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Game Devs Only Use PhysX For the Money, Says AMD

Soulskill posted more than 4 years ago | from the dem's-fightin'-woids dept.

AMD 225

arcticstoat writes "AMD has just aimed a shot at Nvidia's PhysX technology, saying that most game developers only implement GPU-accelerated PhysX for the money. AMD's Richard Huddy explained that 'Nvidia creates a marketing deal with a title, and then as part of that marketing deal, they have the right to go in and implement PhysX in the game.' However, he adds that 'the problem with that is obviously that the game developer doesn't actually want it. They're not doing it because they want it; they're doing it because they're paid to do it. So we have a rather artificial situation at the moment where you see PhysX in games, but it isn't because the game developer wants it in there.' AMD is pushing open standards such as OpenCL and DirectCompute as alternatives to PhysX, as these APIs can run on both AMD and Nvidia GPUs. AMD also announced today that it will be giving away free versions of Pixelux's DMM2 physics engine, which now includes Bullet Physics, to some game developers."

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225 comments

They wish they'd thought of it first (4, Informative)

EvolutionsPeak (913411) | more than 4 years ago | (#31403034)

Sounds to me like AMD just wishes they'd thought of it first. There's no reason AMD couldn't offer similar deals.

Re:They wish they'd thought of it first (3, Insightful)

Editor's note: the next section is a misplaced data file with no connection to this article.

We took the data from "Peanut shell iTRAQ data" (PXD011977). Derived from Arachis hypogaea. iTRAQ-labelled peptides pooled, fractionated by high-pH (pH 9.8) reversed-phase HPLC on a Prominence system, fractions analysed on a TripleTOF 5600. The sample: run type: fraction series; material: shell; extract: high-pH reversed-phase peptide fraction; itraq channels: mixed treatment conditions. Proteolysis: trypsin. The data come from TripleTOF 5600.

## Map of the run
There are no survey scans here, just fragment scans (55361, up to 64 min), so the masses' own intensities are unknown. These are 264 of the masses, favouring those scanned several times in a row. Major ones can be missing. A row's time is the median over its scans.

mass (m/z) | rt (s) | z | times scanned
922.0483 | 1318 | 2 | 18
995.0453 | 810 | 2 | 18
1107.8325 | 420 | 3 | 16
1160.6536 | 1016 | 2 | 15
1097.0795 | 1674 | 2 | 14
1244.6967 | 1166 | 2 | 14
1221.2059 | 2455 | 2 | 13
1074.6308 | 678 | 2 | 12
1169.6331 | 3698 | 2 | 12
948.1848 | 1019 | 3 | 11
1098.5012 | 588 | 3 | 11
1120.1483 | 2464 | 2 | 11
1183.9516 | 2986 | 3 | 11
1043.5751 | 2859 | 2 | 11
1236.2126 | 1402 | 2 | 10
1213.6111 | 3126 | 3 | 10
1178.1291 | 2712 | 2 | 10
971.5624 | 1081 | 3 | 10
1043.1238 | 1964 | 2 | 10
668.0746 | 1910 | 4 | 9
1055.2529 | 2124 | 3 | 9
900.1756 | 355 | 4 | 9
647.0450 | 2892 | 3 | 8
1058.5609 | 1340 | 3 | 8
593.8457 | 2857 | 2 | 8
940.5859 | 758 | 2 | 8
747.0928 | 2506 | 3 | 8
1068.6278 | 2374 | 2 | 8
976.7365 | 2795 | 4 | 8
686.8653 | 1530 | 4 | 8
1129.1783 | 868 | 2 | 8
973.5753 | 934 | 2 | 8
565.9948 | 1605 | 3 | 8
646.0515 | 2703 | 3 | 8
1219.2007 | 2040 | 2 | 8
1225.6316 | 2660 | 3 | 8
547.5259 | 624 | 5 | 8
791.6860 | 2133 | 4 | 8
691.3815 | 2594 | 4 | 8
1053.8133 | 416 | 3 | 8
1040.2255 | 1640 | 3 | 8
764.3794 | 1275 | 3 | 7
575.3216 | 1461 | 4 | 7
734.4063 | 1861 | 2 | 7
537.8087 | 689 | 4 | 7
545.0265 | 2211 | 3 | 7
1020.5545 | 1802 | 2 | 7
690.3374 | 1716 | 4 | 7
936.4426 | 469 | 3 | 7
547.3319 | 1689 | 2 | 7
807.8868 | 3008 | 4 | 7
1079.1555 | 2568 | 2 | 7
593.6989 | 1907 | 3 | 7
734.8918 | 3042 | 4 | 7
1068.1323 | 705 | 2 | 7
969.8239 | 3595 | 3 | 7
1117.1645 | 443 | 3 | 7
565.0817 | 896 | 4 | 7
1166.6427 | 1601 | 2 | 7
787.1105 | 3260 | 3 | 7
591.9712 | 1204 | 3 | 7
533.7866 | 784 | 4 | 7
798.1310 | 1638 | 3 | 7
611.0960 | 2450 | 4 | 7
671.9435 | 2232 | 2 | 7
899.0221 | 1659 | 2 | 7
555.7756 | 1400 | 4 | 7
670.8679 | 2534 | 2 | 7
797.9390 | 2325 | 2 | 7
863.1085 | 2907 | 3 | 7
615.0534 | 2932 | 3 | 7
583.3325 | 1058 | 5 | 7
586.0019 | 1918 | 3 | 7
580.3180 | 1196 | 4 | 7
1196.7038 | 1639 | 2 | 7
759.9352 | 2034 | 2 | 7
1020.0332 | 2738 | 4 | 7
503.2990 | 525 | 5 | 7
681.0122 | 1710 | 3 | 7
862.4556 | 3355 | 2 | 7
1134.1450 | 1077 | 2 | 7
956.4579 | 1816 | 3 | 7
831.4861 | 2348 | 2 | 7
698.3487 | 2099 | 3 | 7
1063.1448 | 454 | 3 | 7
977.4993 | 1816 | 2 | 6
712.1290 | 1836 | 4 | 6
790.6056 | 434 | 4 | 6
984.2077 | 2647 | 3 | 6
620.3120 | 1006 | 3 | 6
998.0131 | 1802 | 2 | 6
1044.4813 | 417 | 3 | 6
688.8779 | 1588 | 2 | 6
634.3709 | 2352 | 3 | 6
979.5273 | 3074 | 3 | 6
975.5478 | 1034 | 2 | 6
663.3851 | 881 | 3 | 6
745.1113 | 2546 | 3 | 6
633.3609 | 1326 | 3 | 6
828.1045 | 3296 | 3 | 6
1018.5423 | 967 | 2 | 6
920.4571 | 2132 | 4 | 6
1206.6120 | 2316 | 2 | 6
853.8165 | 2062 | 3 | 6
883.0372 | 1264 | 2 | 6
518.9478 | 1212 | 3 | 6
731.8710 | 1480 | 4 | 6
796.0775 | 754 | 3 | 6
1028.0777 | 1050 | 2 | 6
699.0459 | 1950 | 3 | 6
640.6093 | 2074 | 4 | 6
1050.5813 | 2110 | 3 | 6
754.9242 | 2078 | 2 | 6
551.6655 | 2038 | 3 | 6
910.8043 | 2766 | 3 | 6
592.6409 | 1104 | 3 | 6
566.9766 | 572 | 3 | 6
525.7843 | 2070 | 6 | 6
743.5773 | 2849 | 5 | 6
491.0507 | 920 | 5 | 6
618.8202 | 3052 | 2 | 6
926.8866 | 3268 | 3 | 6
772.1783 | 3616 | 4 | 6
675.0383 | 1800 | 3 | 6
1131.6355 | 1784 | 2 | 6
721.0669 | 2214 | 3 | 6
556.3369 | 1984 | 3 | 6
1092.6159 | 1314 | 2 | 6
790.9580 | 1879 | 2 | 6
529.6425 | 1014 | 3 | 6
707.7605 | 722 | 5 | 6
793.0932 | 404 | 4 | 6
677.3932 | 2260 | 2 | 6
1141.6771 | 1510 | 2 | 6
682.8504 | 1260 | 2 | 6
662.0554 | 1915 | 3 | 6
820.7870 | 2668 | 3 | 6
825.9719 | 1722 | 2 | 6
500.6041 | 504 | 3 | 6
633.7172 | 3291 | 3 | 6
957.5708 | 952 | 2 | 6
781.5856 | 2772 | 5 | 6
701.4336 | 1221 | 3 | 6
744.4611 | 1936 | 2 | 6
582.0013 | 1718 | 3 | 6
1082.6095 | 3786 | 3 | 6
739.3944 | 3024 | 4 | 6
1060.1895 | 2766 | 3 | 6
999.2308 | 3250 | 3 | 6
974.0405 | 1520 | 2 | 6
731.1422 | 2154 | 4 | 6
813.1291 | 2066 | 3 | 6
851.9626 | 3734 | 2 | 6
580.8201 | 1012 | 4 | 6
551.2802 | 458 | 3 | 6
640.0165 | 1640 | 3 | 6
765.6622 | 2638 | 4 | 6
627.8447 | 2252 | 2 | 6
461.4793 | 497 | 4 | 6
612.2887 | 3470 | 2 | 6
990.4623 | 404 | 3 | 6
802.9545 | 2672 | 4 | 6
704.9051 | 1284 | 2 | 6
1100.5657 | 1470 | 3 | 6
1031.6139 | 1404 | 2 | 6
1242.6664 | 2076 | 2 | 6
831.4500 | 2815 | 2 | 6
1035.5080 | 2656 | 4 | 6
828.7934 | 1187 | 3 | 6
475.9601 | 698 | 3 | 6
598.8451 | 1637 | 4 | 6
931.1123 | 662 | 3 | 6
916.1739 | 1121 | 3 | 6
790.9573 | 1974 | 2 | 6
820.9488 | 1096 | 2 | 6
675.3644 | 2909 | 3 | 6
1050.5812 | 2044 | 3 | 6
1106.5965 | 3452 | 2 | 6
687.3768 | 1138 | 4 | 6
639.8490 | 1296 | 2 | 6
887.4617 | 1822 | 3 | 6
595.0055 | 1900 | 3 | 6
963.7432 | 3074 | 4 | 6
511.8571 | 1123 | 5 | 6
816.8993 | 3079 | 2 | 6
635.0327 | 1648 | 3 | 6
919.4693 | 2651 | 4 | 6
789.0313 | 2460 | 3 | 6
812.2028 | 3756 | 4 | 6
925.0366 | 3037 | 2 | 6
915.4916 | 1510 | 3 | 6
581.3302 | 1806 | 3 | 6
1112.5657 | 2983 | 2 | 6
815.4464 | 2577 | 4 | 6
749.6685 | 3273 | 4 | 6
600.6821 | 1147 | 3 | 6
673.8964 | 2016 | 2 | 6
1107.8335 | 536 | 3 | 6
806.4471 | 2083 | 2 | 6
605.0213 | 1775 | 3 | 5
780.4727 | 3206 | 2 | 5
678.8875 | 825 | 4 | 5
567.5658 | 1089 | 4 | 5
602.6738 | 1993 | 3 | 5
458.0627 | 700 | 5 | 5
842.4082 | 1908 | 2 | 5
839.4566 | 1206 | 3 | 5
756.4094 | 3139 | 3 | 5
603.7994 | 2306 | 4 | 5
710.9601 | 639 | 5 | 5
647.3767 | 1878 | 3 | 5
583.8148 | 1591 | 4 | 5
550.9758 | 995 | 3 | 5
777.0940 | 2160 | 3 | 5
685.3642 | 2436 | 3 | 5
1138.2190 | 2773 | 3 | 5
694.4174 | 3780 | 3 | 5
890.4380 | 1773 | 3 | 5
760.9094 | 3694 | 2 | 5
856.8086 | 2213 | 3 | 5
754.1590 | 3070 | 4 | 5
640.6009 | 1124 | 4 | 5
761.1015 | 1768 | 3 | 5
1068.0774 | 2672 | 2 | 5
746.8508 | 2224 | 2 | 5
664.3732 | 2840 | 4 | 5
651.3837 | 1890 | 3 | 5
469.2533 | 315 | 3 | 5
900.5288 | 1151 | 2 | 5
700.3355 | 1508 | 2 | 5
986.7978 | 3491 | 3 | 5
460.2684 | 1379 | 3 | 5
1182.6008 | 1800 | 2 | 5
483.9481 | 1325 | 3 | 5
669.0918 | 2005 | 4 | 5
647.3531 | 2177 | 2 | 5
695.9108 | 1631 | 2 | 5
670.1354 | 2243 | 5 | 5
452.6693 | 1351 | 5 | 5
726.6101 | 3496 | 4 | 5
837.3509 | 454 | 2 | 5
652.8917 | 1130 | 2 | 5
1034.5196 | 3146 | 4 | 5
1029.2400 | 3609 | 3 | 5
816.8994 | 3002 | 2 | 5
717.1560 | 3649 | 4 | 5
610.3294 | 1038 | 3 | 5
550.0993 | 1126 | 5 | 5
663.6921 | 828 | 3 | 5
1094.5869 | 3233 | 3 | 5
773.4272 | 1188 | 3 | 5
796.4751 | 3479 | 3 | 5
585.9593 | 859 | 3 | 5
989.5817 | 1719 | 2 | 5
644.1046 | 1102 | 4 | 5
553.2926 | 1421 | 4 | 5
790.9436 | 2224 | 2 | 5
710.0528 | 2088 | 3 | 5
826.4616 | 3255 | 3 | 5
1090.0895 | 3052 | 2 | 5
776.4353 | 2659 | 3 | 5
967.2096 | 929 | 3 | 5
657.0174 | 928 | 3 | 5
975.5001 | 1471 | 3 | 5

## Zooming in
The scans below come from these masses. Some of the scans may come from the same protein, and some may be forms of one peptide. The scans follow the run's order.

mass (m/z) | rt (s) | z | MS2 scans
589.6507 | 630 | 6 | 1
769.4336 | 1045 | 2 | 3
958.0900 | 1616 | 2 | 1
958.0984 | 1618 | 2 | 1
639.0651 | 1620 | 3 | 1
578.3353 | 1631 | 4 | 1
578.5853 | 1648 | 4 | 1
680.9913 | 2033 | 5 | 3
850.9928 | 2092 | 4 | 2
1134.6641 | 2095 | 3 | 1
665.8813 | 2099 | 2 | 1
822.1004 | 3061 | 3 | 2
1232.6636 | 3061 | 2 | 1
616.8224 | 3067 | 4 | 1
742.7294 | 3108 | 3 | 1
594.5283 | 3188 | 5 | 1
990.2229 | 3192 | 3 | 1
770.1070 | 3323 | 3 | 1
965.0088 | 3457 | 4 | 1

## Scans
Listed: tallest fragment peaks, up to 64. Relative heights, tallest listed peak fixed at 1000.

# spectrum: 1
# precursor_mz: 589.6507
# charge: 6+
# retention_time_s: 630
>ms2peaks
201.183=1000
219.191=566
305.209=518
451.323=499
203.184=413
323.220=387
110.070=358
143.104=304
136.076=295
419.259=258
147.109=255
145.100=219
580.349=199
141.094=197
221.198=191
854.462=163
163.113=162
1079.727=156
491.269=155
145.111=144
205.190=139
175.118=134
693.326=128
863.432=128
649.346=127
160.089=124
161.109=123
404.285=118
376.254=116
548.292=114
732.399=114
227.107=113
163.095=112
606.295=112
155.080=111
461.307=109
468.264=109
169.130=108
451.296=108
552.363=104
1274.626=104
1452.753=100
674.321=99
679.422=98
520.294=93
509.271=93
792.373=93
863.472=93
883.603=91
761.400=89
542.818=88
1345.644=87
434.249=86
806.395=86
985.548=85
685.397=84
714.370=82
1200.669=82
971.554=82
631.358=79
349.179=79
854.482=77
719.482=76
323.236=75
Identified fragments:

hedwards (940851) | more than 4 years ago | (#31403112)

But, should they? If a developer doesn't want to use PhysX, they shouldn't. If they're doing it purely for money, then chances are that it's damaging to the industry. Sure physics acceleration is cool for certain types of games, racing games and FPS, but the problem is that developers shouldn't be paid to use technology that isn 't helpful for creating quality games.

Especially if it causes games to be less enjoyable on other hardware platforms. I could see a real problem with this in terms of anti-trust actions.

Re:They wish they'd thought of it first (2, Interesting)

NeutronCowboy (896098) | more than 4 years ago | (#31403438)

Look at the alternative: instead of adding useless physics to a game that doesn't need it, they could be adding advertisements. Advertising dollars are dollars nonetheless, and I very much prefer a quick splash screen of "powered by PhysX" and some mindless physics interactions than an in-game billboard (possibly even updated over the Internet, shudder).